For the W Washington DC, a good lesson in duality made for an exciting design solution that shed some modern light onto a very historic structure.
"The whole project had to be updated to this century," explains Dianna Wong, principal at Dianna Wong Architecture + Interior Design in Los Angeles. "With such a youthful energy being drawn to DC, the W brand coming here was a perfect fit in many ways." The former Hotel Washington was built in 1917 on the west end of Pennsylvania Avenue and is the closest hotel to the White House. So Wong and the W team wanted to embrace the character and tradition of the building and its surroundings, while still implementing the signature elements of the W brand. And that included what made it famous in the first place—public areas with personality.
According to W general manager Ed Baten, the living room (or lobby area) is a key example. "That space is a great illustration because of the blending of the preservation of the plaster appliqués and moldings and the restoration of the chandeliers," he says. The 1920s crystal and brass chandeliers—which now resemble corsets—were updated by rewiring them for LED lighting that changes color throughout the course of the day
The living room also features modern furnishings with historic reproductions in contrast. A concept of contradictions was exemplified throughout the space, in fact. The design team decided to play up not only the historic against the modern, but also a "lace and pinstripes" dynamic, emphasizing the feminine against the masculine qualities, with a few tongue-in-cheek plays on bipartisan politics thrown in for good measure.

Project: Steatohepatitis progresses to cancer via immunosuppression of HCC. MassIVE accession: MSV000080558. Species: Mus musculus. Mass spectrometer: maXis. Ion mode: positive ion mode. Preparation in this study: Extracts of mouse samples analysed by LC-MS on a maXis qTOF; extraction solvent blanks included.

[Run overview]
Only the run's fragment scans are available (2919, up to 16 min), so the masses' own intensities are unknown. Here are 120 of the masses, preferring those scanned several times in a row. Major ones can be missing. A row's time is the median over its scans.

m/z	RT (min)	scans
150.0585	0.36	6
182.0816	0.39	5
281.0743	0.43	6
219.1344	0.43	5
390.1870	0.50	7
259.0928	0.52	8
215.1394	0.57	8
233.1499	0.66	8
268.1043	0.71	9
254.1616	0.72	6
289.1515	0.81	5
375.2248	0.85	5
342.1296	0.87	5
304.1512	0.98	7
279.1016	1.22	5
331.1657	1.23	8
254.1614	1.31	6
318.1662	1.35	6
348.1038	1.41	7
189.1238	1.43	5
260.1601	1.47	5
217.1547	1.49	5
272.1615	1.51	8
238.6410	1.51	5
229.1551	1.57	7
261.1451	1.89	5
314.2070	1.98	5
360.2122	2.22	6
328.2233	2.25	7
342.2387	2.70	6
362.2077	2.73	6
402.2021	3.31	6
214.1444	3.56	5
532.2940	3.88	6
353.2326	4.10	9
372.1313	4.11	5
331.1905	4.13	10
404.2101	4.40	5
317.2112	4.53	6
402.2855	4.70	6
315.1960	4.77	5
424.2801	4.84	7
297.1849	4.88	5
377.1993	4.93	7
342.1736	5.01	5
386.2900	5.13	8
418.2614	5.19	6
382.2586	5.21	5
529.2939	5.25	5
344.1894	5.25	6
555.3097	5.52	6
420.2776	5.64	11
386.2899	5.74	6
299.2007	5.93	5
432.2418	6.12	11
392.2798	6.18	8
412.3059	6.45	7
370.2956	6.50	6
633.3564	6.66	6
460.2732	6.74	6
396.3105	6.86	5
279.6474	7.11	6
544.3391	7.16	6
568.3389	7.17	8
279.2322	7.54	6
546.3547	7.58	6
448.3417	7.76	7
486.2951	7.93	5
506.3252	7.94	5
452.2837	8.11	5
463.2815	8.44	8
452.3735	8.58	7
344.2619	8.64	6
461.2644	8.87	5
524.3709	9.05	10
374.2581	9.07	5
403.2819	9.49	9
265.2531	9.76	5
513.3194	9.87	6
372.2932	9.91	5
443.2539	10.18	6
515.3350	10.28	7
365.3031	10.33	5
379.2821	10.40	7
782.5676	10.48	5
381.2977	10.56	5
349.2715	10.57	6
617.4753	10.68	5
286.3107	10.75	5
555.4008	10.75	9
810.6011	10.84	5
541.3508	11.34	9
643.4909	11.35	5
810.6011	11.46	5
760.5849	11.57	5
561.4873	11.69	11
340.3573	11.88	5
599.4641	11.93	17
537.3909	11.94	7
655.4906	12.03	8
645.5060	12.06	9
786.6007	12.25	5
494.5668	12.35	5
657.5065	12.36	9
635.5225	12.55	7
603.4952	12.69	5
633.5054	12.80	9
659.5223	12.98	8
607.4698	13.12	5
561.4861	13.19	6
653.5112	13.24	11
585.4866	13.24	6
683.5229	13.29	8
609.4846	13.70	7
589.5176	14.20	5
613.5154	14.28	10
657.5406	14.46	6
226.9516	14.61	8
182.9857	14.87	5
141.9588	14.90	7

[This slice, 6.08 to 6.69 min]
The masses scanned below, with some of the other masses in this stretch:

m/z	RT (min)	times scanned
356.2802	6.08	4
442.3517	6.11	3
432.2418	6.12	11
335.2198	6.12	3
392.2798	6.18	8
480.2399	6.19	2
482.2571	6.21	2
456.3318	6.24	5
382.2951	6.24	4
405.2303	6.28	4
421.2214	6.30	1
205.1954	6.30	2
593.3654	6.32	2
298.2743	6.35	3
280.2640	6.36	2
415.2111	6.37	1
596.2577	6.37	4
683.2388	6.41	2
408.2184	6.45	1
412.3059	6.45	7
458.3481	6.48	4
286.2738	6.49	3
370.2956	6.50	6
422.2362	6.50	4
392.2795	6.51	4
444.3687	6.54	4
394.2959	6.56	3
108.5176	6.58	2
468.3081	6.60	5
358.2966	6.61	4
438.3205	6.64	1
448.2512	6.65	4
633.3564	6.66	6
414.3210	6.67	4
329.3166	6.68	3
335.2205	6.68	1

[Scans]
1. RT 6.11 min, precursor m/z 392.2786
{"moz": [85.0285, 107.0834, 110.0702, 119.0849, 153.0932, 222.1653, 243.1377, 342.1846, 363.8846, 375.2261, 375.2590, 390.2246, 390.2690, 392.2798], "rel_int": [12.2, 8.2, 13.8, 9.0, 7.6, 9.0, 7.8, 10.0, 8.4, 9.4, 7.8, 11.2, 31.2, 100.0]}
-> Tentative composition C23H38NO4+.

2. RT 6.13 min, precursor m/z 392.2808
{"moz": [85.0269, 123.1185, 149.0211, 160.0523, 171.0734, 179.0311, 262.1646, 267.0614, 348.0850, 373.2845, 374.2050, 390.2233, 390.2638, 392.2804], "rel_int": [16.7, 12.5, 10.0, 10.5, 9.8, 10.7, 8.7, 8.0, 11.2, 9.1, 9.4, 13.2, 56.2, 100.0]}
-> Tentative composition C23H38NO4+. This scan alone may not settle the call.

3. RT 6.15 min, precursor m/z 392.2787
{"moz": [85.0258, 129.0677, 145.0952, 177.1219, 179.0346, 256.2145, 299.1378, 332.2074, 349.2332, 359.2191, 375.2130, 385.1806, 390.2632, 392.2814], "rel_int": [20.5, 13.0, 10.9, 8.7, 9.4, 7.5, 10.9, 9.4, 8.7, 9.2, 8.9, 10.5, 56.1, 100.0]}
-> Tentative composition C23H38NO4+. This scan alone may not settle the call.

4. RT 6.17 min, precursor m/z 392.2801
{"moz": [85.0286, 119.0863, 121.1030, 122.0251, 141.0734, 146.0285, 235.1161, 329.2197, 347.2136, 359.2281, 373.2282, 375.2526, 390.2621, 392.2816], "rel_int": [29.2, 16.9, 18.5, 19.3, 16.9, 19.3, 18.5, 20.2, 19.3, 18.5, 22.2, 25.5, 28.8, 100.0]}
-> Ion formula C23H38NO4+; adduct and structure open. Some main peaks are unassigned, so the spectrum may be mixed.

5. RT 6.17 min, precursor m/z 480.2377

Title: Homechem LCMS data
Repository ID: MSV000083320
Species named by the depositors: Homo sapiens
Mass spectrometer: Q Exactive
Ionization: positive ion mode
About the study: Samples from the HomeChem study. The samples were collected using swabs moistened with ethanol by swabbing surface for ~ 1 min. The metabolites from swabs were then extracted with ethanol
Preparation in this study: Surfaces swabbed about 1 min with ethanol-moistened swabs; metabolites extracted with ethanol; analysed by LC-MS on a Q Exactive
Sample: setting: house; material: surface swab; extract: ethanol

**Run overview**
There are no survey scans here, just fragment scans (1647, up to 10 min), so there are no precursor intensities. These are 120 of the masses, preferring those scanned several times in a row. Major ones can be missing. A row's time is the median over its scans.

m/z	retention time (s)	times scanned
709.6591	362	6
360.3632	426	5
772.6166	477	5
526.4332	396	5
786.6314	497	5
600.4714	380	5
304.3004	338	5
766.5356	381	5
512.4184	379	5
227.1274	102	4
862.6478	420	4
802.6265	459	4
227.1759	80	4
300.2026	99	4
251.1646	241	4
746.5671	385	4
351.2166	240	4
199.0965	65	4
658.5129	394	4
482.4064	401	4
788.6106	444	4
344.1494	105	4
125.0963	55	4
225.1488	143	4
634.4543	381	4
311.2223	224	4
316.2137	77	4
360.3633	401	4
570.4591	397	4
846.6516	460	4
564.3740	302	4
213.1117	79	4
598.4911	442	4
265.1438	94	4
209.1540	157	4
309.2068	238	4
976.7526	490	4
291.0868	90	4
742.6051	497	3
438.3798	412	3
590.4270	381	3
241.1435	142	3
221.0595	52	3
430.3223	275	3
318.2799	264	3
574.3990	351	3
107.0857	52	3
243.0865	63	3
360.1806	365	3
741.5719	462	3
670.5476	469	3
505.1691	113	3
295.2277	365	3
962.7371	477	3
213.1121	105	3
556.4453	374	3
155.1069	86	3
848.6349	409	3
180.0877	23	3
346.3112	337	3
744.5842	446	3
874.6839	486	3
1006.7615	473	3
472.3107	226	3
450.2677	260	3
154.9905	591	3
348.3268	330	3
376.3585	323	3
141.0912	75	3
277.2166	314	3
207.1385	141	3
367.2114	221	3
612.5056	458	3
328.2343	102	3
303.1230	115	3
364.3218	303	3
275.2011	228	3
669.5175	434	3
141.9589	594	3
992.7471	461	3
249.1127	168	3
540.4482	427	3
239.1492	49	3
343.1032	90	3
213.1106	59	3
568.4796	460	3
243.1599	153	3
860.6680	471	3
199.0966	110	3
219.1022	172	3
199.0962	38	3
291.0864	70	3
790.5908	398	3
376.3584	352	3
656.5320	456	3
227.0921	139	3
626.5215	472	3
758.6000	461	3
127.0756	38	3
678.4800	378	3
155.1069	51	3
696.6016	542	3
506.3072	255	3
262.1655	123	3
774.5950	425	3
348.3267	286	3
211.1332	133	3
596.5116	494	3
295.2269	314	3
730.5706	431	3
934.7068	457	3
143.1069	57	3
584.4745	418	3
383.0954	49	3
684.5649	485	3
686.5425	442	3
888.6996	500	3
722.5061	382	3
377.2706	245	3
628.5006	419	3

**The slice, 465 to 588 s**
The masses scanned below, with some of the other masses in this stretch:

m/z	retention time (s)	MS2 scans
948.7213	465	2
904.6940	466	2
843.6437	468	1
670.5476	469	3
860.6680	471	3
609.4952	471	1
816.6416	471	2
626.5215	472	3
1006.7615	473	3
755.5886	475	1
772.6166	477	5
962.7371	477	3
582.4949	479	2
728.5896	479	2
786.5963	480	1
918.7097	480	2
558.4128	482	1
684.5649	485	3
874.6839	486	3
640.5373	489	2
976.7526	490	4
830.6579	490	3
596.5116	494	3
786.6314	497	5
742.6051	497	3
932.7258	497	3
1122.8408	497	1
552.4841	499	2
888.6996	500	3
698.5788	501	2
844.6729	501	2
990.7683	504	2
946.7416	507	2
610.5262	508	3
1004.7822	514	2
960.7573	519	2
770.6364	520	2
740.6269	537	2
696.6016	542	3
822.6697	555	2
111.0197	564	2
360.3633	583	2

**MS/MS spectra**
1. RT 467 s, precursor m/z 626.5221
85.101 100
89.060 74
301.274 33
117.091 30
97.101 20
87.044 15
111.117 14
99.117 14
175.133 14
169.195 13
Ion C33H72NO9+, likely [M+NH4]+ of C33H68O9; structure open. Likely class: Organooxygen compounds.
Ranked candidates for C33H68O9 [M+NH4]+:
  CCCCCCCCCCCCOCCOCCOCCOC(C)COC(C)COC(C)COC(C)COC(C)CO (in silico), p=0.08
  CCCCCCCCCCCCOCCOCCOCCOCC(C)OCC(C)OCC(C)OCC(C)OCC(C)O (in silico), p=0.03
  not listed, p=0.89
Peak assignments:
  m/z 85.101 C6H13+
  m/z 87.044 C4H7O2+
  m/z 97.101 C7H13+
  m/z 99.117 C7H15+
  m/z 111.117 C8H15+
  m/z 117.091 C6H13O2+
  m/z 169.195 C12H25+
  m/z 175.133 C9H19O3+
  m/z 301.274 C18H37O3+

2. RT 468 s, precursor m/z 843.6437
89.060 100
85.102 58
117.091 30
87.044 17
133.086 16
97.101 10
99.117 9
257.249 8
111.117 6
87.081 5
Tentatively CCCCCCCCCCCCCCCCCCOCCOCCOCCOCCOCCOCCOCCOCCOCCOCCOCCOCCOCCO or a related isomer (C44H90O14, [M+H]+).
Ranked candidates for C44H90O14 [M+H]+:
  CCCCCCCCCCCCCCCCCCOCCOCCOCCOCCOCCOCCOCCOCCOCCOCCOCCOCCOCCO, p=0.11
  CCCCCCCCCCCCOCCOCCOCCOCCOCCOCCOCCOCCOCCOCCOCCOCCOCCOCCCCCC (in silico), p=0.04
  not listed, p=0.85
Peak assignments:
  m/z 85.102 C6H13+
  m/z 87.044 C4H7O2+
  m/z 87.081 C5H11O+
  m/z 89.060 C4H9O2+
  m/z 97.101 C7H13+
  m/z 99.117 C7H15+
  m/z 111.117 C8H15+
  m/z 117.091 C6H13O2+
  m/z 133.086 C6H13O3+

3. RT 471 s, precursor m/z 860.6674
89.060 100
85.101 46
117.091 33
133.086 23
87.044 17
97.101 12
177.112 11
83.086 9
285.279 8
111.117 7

The three elevator cabs are complemented with a charred wood paneling that corresponds with the crackled molding finish found in the salon. They also feature constellations embedded in the ceilings, each representing a different mark in time, and are three different colors: the cab on the right is red; the one on the left is blue; and in the center is purple. (Purple is the color of bipartisanship and also the W signature.).
In some cases, working with such an old structure meant conforming to a previous footprint while still incorporating the desired level of functionality. Guestrooms were tiny, some less than 200 sq. ft. "We wanted them to be more expansive, spa-like, and aligned with the W brand," says Wong. The building was made out of clay, so walls couldn’t be moved, but the rooms were gutted down to the raw structure. The architecture was then recreated by reintroducing the crowns moldings, and a kit of parts of all white lacquered resin furniture pieces was also added and combined in a variety of ways. Numerous mirrors were used on surfaces to enhance the feeling of space and depth, and high ceilings contributed to that as well. The bathroom was also deconstructed, separating the vanity and the makeup mirror from the shower so that they became part of the built-in furniture in the bedroom. "That gave us a huge space-saving element," says Baten.